The change in the accounting policy that will take place in 2021 is to update the basis for how that reserve is calculated. Internal accountants should be familiar with key issues of the policies in order to update the reserve calculation. The reverse also holds true in that shareholders should be able to know the value of the contracts, or premiums received. The assumptions that are done in accounting are not updated to consider life expectancy or the rising costs of long-term care. An example of this would be if a policy is sold for $1,000 annually, what is the current value of that policy against future claims? If a younger person, age 30-40 purchases that policy until they need care, then the potential of premiums received could equal at least $30,000 to $40,000 until claims are paid out. How long will that policy holder need long-term care? How long will they live with claims being paid out for them? It becomes easy to see that in just a few years of claims paid out on this policy will result in a loss. The company needs to hold a portion of that policy’s future claims in reserve in order for the company to not pay out so much money that they can no longer stay in business. (Going Concern Principle) One of the biggest issues with the way GE has sold their policies is that at the time these policies are sold, that rate will generally not increase over their lifetime. An adult purchasing a policy at 30 will pay that rate until they start having claims paid out. These claims will also pay out the actual costs of care up to the daily benefit maximum until death. (More issues related to this will be addressed later.)

To better give investors the accurate picture is the reason for the change in accounting rule to occur in 2021. This will eliminate any opportunity to create that GAAP/SAP reserve mismatch. “Insurers also will be required to use a standard discount rate to measure their liabilities. The rates will be pegged to the yield from high-quality bonds, which is lower than the discount rate many insurers use now – the rate they earn on their investment assets. A lower discount rate would increase the current value of the obligations on insurers’ balance sheet.” This will create higher reserves and fewer losses due to claims.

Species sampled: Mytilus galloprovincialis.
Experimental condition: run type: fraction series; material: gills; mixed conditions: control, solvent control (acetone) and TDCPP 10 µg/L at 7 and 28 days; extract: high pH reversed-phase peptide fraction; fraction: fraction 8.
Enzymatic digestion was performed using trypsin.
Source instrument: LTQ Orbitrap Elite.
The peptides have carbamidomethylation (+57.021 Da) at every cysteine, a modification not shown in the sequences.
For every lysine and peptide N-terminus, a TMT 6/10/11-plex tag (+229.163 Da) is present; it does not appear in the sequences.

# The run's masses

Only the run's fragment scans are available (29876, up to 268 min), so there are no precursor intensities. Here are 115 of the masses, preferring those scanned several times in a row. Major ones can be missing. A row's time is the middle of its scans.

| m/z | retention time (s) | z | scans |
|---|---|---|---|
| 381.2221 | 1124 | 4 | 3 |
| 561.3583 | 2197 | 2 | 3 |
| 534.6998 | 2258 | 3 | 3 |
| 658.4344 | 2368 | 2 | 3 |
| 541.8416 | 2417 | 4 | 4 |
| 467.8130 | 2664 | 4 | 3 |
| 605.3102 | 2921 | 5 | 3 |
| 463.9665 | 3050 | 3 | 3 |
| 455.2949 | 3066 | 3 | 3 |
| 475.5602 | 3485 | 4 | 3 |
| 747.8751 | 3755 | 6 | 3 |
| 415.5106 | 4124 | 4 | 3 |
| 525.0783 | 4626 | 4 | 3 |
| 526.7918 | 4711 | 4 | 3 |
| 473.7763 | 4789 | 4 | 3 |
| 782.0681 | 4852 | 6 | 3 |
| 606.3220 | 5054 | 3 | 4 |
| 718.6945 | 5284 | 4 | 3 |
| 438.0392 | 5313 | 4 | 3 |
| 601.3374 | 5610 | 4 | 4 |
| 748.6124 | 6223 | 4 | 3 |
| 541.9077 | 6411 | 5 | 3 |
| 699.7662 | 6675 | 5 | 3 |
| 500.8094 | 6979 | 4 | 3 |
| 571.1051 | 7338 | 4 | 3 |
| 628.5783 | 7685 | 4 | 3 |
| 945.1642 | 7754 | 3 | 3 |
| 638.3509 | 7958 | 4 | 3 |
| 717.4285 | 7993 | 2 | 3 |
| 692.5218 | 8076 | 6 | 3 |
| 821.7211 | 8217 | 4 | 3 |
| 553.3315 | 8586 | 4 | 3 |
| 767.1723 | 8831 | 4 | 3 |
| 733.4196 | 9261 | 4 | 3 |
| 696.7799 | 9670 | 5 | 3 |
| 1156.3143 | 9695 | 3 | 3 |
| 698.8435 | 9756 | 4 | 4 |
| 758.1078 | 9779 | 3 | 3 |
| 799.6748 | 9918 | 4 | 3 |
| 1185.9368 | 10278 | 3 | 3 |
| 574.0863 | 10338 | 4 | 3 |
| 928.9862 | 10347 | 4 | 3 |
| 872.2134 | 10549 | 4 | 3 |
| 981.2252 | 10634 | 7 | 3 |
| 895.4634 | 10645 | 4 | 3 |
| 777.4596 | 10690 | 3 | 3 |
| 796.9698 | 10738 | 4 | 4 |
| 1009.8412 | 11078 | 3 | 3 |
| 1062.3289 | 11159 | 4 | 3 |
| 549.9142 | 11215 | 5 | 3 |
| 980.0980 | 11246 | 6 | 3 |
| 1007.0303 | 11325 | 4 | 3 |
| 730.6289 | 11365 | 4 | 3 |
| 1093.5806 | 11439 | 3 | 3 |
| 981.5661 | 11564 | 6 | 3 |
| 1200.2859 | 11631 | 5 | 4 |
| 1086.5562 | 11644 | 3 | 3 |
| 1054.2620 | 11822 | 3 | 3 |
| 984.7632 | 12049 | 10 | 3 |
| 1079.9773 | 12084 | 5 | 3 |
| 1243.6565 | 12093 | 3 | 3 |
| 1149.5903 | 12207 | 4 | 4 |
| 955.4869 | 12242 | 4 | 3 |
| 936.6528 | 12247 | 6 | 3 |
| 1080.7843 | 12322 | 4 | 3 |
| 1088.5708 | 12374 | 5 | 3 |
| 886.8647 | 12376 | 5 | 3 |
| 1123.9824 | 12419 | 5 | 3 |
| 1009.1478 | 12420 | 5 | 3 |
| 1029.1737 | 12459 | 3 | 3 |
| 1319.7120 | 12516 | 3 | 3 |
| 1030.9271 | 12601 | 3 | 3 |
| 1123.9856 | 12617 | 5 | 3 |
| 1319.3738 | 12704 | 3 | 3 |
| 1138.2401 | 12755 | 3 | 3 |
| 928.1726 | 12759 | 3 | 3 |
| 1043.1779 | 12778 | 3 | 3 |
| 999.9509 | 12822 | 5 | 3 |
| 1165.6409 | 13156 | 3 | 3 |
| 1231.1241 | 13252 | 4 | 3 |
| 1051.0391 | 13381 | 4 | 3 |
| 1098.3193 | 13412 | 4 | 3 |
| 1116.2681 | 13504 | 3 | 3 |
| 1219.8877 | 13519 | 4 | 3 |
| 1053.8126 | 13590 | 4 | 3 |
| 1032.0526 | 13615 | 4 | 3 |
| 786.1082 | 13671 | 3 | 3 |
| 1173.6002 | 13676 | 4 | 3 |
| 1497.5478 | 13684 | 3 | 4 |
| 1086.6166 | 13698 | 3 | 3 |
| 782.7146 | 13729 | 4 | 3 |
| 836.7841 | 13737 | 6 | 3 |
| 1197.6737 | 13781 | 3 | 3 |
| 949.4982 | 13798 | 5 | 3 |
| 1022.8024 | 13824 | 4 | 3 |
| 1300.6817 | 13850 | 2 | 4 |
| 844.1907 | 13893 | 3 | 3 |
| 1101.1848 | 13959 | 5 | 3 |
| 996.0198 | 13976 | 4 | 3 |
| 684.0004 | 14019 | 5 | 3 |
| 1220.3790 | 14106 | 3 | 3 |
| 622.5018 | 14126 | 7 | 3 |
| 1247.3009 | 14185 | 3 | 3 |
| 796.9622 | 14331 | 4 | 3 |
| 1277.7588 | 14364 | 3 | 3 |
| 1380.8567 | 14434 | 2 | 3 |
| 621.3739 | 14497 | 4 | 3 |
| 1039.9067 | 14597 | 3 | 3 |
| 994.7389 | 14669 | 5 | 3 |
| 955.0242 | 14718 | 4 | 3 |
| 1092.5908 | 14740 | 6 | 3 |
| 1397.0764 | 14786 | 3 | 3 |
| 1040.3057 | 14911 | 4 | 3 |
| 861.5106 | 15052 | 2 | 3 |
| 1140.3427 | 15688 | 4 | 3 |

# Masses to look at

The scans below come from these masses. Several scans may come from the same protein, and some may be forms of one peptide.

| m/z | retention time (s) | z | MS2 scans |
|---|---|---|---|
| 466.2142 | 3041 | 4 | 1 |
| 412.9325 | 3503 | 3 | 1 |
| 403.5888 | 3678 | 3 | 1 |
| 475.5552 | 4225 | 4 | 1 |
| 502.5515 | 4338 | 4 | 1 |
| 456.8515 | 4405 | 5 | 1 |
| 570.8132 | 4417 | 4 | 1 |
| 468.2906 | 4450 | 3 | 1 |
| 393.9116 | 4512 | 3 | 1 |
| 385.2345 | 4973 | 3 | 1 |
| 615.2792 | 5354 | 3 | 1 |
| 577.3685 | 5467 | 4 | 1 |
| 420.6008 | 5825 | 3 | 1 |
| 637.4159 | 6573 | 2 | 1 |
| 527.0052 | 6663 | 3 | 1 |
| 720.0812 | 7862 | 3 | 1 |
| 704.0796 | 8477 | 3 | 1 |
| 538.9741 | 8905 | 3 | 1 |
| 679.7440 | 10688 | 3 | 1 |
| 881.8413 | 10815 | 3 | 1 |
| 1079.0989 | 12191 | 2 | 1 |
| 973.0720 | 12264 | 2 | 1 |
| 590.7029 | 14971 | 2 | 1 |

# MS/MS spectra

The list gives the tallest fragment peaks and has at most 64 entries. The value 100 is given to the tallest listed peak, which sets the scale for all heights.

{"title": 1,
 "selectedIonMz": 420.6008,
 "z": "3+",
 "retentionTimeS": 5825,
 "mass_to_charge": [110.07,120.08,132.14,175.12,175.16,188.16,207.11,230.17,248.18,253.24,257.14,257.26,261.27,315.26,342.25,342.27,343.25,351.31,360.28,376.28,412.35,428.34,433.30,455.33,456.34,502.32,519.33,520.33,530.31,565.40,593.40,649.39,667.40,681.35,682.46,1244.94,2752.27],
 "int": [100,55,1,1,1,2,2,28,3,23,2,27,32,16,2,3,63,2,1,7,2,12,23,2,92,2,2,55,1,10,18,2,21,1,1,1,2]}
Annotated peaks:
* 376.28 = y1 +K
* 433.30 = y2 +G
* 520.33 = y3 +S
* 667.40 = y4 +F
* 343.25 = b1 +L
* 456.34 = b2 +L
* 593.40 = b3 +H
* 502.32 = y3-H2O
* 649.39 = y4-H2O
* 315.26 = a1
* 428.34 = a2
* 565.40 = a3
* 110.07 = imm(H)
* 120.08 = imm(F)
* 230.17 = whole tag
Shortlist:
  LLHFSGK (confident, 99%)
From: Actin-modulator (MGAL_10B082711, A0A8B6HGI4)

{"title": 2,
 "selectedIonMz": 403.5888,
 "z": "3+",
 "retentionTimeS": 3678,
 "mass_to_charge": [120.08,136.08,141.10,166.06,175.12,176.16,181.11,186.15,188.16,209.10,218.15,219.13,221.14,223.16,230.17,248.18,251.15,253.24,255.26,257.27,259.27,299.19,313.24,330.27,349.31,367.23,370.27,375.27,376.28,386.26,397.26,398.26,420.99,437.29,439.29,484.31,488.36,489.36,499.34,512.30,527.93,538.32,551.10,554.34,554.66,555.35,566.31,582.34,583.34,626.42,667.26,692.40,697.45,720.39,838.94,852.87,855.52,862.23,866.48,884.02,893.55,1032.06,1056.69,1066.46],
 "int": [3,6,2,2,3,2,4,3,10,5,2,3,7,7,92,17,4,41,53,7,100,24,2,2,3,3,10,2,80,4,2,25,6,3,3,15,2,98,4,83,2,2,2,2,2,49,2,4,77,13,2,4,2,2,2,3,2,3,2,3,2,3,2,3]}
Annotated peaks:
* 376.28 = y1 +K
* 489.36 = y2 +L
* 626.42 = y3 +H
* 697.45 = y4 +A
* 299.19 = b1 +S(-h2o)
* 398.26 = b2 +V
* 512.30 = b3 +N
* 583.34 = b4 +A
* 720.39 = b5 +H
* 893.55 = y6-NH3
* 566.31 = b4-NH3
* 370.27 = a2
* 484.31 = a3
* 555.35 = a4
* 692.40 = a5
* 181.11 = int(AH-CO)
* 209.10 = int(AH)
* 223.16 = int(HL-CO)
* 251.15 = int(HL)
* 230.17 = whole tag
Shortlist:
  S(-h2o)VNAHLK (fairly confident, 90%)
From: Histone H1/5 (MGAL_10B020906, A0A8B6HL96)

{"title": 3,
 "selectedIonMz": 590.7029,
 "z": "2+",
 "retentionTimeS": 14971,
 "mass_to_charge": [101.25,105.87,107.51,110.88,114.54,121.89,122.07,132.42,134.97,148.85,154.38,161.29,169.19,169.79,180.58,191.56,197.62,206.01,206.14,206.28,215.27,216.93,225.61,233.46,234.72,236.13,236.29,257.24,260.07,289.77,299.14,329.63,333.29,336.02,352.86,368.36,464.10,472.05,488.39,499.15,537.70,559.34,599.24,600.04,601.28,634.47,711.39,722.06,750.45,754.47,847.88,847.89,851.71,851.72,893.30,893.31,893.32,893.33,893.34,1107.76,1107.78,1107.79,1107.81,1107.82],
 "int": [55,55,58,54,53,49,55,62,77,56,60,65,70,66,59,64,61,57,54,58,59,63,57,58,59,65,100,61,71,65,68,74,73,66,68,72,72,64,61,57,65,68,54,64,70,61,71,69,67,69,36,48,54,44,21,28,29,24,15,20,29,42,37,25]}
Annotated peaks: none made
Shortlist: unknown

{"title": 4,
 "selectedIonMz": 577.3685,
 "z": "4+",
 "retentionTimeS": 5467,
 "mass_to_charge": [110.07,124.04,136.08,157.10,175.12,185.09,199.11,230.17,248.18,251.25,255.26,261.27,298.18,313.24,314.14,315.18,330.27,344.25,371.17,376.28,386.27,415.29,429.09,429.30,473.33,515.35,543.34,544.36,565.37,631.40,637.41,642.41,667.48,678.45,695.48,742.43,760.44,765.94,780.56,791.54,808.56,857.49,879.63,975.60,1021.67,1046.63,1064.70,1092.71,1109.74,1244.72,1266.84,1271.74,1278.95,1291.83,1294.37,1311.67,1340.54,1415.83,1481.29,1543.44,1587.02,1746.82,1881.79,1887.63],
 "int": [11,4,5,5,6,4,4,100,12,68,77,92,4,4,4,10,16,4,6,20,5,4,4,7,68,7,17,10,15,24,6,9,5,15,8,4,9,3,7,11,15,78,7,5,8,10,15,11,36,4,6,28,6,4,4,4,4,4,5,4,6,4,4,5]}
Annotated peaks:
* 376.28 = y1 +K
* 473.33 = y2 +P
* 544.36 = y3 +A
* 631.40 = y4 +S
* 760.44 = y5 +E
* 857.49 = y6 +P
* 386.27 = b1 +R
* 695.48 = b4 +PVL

GE has been working hard to create a false narrative to hide the inadequacy of their reserves.

Another option for insurance companies to offset these reserves is to purchase reinsurance policies. GE also issued other companies’ reinsurance policies in an effort to gain revenue now and not worry about the claims until a future date. General Electric’s (GE) Long-Term Care division is the largest in the industry. They hold the most policies. A standard insurance business policy is to purchase, or sell reinsurance policies. Reinsurance is insurance on the insurance policy. This is done to help spread out losses among companies. It is also done to offset the need for reserves. GE had reinsurance deals with Allianz and Mass Mutual which left GE holding the losses.

As this chart shows, GE assumed losses resulting in loss ratios of 342% and 100%.

GE offloaded some of its LTC reinsurance to LifeCare. This proved to be a very poor decision as they selected to reinsure itself with a company that had almost no surplus. This left GE with those losses.

Mr. Markopolos has laid out eight keys areas that GE is hiding and that will be its downfall:

  • “GE traded short-term LTC (long-term care) benefits for earnings, but now unsustainable losses are rolling in that may destroy the company;
  • GE management didn’t know what it was doing;
  •  GE reinsured primarily policies from the worst era of the LTC market;
  •  GE entered into some of the worst, one-sided and unfavorable reinsurance agreements in the industry; 
  • GE holds unmarketable LTC that it was unable to spin-off to Genworth or sell to Swiss RE; 
  • GE entered into one of the worst retrocession agreements with an under-capitalized reinsurer that it cannot honor is reinsurance commitments – ultimately costing GE billions;
  •  GE failed to adequately reserve for LTC Losses, used proceeds that should have gone to its carriers for a share buyback, and now lacks the liquidity to fund even is existing under-stated reserves – let alone the required additional reserves;